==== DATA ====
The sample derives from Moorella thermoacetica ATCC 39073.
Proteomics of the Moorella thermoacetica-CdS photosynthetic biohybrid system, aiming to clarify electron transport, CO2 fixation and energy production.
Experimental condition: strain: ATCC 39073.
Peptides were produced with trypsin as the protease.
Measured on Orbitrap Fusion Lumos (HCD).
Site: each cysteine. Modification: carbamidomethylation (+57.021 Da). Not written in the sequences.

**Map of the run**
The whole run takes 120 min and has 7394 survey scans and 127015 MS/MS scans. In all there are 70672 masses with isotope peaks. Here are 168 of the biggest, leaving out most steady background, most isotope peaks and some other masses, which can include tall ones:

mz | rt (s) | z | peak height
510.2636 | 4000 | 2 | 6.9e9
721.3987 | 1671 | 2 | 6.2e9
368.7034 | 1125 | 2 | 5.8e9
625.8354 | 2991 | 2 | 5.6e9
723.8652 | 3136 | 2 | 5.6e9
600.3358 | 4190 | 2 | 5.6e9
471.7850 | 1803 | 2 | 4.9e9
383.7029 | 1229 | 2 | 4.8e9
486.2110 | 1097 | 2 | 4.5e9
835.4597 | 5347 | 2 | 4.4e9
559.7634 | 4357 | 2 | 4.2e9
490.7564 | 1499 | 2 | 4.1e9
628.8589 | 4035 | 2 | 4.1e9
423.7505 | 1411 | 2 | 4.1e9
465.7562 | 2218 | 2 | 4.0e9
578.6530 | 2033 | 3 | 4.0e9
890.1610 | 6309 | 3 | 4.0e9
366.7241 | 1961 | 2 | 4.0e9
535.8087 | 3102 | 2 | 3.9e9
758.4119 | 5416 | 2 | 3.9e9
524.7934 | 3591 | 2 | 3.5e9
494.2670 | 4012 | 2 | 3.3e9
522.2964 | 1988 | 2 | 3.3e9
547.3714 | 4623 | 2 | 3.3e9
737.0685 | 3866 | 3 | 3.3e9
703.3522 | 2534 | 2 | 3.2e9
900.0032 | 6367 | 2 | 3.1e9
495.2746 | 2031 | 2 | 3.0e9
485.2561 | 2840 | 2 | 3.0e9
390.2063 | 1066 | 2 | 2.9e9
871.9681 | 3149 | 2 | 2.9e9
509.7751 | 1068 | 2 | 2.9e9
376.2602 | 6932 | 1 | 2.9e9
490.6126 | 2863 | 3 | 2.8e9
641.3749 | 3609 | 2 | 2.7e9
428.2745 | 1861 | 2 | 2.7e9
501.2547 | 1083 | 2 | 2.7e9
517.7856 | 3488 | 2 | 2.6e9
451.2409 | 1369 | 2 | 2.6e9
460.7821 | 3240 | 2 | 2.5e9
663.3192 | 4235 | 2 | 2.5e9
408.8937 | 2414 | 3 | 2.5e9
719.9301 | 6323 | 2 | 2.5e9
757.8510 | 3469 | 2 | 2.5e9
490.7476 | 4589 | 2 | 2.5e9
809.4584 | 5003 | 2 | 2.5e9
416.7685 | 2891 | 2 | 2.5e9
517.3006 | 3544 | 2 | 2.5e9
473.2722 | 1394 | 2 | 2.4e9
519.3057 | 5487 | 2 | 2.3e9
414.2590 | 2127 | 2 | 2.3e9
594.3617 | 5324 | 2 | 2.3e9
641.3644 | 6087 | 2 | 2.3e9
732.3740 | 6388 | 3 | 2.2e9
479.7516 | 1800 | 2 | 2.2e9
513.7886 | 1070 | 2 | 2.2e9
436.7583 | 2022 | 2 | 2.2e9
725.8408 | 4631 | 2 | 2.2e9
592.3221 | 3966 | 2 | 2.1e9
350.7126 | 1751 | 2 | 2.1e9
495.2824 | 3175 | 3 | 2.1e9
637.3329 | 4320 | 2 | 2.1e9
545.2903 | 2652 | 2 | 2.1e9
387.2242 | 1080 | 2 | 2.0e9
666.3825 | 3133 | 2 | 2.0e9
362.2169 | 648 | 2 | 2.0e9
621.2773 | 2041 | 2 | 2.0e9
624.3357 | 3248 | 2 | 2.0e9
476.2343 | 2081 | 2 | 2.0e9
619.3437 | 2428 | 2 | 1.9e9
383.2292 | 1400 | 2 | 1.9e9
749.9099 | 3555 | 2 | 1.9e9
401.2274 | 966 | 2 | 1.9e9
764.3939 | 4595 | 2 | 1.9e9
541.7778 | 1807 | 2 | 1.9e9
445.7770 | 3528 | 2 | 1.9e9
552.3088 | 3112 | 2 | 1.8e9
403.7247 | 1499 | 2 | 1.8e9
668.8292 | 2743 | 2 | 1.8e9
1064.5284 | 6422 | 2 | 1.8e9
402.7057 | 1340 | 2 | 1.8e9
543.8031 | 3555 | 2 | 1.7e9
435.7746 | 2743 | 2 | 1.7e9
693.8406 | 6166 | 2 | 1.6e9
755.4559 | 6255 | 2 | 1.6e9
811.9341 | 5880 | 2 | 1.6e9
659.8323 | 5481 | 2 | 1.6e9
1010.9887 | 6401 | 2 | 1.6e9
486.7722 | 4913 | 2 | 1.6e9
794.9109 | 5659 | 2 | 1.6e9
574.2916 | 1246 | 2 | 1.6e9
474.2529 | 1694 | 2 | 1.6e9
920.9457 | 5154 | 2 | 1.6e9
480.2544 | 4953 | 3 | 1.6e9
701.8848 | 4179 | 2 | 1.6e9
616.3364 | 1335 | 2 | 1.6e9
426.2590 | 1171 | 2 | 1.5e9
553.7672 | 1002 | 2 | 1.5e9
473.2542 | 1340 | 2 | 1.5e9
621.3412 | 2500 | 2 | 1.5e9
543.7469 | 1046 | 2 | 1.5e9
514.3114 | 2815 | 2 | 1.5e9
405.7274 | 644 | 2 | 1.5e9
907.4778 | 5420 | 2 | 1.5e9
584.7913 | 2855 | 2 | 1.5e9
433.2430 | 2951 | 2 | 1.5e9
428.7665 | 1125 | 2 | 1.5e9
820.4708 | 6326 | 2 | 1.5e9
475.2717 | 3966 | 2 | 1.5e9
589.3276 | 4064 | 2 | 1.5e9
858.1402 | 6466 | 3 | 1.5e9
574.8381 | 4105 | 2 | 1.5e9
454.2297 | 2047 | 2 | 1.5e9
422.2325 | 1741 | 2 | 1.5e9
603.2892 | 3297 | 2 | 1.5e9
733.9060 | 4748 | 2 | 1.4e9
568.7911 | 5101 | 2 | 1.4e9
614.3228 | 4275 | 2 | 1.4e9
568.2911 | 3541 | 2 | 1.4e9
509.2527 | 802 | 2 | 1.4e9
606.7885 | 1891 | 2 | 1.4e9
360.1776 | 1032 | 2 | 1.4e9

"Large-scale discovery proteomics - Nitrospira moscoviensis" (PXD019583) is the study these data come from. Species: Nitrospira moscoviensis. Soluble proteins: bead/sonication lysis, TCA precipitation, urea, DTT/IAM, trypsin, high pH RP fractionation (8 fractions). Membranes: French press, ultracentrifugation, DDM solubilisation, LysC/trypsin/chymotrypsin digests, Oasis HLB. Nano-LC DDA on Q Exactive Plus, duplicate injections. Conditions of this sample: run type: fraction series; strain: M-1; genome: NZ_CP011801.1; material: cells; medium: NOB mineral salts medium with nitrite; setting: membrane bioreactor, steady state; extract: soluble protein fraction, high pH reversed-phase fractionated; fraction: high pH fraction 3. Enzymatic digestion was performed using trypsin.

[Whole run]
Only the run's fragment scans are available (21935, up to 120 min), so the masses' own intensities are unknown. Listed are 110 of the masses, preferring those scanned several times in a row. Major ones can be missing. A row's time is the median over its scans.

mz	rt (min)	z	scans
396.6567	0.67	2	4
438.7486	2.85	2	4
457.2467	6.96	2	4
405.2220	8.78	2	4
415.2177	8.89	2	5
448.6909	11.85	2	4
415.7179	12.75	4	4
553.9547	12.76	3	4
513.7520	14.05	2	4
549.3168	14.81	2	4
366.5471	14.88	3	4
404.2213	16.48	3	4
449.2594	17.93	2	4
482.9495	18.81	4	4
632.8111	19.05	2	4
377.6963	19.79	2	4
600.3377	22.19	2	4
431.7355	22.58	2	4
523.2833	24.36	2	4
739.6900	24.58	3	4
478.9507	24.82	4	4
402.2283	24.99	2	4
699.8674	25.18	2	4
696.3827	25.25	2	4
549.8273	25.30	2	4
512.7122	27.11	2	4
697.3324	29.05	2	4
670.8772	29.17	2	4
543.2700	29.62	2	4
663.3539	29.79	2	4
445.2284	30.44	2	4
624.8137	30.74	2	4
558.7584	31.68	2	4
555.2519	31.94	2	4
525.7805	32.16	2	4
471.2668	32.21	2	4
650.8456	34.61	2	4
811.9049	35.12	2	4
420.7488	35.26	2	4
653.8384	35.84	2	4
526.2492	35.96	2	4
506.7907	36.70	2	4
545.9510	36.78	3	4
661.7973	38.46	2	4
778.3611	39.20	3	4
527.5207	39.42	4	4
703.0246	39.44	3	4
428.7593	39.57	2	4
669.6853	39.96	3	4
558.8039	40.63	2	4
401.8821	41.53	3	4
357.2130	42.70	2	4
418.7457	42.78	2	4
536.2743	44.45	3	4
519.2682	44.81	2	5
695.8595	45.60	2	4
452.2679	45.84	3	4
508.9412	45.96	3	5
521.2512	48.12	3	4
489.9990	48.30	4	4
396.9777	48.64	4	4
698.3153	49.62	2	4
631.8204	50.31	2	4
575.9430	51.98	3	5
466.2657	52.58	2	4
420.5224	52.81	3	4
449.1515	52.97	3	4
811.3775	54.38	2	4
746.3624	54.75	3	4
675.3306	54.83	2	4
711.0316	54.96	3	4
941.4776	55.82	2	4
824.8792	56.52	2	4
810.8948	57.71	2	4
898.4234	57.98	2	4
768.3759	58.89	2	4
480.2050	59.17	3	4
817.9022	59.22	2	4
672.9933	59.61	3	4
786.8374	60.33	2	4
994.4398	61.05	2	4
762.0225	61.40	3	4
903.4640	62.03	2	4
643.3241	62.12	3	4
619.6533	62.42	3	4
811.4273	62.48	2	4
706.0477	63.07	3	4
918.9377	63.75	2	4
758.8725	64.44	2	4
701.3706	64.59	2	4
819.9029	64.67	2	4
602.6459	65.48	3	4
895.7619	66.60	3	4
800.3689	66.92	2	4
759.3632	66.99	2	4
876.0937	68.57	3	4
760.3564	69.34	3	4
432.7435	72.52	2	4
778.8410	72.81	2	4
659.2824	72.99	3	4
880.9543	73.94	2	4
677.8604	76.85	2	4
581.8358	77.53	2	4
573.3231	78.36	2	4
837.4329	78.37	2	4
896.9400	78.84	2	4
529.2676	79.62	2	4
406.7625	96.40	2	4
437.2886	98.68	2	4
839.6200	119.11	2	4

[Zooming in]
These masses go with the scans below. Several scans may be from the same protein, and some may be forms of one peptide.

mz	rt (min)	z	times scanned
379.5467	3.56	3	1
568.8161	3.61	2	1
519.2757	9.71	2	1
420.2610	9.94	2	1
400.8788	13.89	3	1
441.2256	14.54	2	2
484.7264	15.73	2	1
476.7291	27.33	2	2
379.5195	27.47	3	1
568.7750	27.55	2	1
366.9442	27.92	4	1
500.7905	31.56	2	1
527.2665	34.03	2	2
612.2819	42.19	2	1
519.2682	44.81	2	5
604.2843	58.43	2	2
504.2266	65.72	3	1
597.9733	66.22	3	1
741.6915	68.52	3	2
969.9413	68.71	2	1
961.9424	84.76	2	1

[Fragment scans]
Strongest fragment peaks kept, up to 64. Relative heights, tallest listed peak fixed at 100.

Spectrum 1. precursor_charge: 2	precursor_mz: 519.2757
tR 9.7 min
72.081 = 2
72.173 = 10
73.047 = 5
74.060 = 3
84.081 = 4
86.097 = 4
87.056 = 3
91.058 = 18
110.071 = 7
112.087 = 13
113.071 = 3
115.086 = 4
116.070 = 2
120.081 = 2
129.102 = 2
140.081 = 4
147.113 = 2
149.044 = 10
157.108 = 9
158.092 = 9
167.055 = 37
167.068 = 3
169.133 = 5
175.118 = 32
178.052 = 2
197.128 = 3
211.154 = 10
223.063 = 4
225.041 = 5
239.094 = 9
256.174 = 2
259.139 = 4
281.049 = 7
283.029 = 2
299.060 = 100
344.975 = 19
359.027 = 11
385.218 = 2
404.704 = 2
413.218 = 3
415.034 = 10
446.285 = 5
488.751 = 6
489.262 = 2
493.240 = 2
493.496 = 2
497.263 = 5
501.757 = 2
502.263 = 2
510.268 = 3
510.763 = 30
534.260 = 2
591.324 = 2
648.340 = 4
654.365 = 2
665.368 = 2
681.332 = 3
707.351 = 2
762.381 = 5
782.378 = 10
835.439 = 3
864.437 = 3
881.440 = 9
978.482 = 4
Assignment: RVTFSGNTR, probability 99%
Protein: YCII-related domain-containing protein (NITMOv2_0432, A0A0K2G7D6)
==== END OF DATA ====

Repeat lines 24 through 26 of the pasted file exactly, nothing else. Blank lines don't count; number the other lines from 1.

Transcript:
465.7562 | 2218 | 2 | 4.0e9
578.6530 | 2033 | 3 | 4.0e9
890.1610 | 6309 | 3 | 4.0e9